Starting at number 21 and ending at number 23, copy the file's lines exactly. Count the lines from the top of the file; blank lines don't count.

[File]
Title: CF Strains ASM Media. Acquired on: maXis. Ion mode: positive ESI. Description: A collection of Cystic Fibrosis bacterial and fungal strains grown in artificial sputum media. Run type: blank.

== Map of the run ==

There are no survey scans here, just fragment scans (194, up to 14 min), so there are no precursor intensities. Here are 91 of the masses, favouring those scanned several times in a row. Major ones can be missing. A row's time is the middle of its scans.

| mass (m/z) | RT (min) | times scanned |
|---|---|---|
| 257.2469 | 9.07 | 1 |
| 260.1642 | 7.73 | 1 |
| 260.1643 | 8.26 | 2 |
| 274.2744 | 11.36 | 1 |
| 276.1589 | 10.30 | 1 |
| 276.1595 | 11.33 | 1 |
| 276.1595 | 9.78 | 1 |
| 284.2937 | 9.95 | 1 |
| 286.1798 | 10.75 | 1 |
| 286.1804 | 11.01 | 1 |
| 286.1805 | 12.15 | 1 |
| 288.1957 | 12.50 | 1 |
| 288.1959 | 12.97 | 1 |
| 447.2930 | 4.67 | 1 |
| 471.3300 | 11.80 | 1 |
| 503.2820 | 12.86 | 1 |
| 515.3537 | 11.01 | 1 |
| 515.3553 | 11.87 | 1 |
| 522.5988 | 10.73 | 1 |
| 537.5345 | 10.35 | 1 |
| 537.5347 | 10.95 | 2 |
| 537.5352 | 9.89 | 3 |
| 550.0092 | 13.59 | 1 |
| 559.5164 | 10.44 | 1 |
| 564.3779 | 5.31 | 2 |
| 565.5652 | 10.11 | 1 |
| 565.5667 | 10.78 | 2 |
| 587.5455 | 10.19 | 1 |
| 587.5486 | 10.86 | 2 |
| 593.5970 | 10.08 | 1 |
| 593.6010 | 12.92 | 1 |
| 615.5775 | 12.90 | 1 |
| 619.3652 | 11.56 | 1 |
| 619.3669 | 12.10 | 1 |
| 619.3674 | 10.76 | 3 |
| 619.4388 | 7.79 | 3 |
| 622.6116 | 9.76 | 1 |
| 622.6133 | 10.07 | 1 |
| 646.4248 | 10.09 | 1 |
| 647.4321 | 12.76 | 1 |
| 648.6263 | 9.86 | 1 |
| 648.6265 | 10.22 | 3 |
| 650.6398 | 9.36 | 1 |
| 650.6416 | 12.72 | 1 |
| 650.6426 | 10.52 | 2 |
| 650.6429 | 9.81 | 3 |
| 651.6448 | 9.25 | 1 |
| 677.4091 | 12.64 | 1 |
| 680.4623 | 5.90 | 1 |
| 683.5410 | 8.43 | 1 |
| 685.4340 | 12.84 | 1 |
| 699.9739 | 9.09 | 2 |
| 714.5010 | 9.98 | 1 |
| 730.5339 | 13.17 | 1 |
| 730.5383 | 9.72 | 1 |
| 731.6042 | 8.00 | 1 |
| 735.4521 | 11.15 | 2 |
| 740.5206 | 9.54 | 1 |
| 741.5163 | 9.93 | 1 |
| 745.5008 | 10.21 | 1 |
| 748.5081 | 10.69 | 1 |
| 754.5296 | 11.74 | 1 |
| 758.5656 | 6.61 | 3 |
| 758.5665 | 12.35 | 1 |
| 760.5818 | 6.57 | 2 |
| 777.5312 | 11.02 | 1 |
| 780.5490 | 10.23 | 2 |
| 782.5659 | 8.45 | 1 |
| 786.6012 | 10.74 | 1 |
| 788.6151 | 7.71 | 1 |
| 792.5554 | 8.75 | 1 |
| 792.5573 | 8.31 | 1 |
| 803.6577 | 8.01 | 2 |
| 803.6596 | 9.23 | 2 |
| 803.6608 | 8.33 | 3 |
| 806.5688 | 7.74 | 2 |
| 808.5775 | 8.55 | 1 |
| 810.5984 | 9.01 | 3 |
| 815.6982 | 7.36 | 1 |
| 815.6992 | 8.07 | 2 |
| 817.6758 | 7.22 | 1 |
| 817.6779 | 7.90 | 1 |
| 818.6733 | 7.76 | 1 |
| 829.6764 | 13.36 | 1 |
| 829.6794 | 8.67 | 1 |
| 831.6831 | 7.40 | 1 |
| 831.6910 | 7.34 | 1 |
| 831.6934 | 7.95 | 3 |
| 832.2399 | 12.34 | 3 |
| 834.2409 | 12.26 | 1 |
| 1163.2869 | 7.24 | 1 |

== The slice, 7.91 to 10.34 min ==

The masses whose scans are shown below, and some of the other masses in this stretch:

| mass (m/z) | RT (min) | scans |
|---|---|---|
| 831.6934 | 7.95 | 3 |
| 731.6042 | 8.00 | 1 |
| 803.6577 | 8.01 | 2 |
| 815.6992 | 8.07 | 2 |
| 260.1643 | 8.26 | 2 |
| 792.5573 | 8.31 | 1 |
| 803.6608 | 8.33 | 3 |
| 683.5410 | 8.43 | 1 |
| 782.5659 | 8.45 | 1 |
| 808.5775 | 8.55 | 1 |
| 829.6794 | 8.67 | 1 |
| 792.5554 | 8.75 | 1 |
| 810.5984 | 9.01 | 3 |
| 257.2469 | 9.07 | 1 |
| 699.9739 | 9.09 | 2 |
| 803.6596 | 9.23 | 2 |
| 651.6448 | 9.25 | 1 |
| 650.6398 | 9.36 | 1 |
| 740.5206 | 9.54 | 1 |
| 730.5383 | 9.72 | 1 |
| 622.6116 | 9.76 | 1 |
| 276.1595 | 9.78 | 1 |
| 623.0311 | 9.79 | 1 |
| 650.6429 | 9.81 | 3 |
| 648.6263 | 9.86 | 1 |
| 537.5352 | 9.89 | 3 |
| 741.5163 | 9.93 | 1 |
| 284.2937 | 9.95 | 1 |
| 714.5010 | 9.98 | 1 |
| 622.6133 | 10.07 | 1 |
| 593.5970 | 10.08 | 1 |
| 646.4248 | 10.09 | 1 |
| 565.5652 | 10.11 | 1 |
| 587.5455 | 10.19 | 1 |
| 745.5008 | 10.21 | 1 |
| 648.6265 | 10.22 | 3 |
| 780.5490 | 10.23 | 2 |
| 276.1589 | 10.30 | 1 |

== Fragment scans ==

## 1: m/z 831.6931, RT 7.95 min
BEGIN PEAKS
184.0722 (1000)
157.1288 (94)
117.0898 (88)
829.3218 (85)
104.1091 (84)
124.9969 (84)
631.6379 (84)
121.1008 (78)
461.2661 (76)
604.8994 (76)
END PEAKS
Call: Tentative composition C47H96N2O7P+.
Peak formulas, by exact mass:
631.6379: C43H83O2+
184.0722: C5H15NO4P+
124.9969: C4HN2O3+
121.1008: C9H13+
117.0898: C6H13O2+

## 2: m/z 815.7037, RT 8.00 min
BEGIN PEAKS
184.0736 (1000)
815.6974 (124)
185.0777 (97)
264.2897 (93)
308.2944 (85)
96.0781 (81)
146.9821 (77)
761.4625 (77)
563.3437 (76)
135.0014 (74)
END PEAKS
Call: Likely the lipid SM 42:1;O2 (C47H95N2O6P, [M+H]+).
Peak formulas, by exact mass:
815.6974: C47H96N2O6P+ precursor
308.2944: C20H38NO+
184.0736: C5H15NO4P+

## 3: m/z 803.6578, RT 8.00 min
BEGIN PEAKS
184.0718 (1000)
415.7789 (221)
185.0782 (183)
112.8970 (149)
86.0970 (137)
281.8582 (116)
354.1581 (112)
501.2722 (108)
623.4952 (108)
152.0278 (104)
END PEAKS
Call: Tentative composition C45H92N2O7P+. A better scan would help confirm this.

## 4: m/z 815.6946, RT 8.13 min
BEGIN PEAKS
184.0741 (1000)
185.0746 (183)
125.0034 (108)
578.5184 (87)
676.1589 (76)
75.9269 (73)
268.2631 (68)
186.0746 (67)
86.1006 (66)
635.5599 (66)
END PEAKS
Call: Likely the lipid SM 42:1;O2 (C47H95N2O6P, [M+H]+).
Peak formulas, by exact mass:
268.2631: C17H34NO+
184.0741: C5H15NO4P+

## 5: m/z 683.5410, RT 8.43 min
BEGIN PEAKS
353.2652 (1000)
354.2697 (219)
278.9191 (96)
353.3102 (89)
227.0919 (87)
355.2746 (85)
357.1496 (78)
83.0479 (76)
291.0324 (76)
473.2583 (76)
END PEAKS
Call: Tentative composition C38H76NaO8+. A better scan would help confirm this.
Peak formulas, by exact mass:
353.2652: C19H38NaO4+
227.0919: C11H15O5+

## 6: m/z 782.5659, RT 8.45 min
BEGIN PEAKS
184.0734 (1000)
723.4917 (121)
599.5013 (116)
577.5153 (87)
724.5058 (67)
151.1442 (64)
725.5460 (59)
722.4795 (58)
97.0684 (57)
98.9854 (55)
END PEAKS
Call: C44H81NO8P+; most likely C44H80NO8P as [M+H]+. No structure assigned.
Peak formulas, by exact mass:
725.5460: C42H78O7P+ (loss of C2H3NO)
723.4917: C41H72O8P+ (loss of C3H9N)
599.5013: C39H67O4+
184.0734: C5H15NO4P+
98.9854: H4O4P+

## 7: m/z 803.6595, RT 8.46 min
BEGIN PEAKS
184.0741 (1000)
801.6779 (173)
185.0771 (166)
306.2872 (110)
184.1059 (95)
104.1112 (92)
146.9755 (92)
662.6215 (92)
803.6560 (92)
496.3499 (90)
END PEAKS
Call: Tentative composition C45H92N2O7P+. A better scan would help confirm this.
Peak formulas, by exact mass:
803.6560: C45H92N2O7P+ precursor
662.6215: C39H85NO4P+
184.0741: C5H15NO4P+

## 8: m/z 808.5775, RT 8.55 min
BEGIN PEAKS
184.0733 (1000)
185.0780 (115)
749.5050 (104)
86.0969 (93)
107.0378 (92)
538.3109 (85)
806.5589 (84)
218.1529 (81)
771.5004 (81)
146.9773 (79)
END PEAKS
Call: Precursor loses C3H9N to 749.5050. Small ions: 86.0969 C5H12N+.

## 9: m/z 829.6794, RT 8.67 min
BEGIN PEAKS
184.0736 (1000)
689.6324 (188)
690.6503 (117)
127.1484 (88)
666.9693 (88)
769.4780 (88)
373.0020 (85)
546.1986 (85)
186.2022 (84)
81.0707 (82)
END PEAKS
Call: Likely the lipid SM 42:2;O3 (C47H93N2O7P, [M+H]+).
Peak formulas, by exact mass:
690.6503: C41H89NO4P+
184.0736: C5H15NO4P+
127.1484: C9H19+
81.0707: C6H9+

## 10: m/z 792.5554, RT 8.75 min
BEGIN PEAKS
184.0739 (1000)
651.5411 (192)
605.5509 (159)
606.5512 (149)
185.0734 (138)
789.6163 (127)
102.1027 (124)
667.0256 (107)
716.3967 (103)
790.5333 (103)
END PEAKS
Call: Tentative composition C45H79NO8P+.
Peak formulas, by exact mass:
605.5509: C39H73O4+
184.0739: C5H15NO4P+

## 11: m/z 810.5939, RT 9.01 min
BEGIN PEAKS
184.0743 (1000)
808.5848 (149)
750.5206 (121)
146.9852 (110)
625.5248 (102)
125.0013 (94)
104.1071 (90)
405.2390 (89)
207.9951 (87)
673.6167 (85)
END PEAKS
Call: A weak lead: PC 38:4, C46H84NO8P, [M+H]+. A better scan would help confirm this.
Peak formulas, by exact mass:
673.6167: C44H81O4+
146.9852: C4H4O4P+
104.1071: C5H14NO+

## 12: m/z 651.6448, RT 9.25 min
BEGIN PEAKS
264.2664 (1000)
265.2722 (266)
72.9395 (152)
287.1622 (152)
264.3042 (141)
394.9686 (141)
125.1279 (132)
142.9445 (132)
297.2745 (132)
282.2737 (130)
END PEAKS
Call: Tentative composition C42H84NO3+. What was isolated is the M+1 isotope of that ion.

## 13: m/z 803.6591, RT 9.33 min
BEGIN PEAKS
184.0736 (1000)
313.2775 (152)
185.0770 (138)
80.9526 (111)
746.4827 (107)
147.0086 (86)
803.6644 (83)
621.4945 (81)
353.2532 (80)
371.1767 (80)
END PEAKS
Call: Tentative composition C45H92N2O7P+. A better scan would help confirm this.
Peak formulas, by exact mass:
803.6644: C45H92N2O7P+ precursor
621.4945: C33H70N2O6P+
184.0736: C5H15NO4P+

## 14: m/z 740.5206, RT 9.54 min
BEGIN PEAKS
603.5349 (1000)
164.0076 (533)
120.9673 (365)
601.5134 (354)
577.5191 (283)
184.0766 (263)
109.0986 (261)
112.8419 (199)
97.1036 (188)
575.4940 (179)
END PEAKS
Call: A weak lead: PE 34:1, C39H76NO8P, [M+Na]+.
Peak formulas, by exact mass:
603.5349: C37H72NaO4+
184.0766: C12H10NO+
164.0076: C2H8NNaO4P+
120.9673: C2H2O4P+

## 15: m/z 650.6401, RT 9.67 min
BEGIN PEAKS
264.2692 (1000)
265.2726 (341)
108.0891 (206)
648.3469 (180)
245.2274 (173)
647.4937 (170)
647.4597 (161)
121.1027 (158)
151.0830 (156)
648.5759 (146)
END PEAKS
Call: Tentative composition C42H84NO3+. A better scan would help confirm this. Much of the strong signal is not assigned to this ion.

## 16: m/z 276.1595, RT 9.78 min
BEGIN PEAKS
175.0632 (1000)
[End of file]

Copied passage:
| 503.2820 | 12.86 | 1 |
| 515.3537 | 11.01 | 1 |
| 515.3553 | 11.87 | 1 |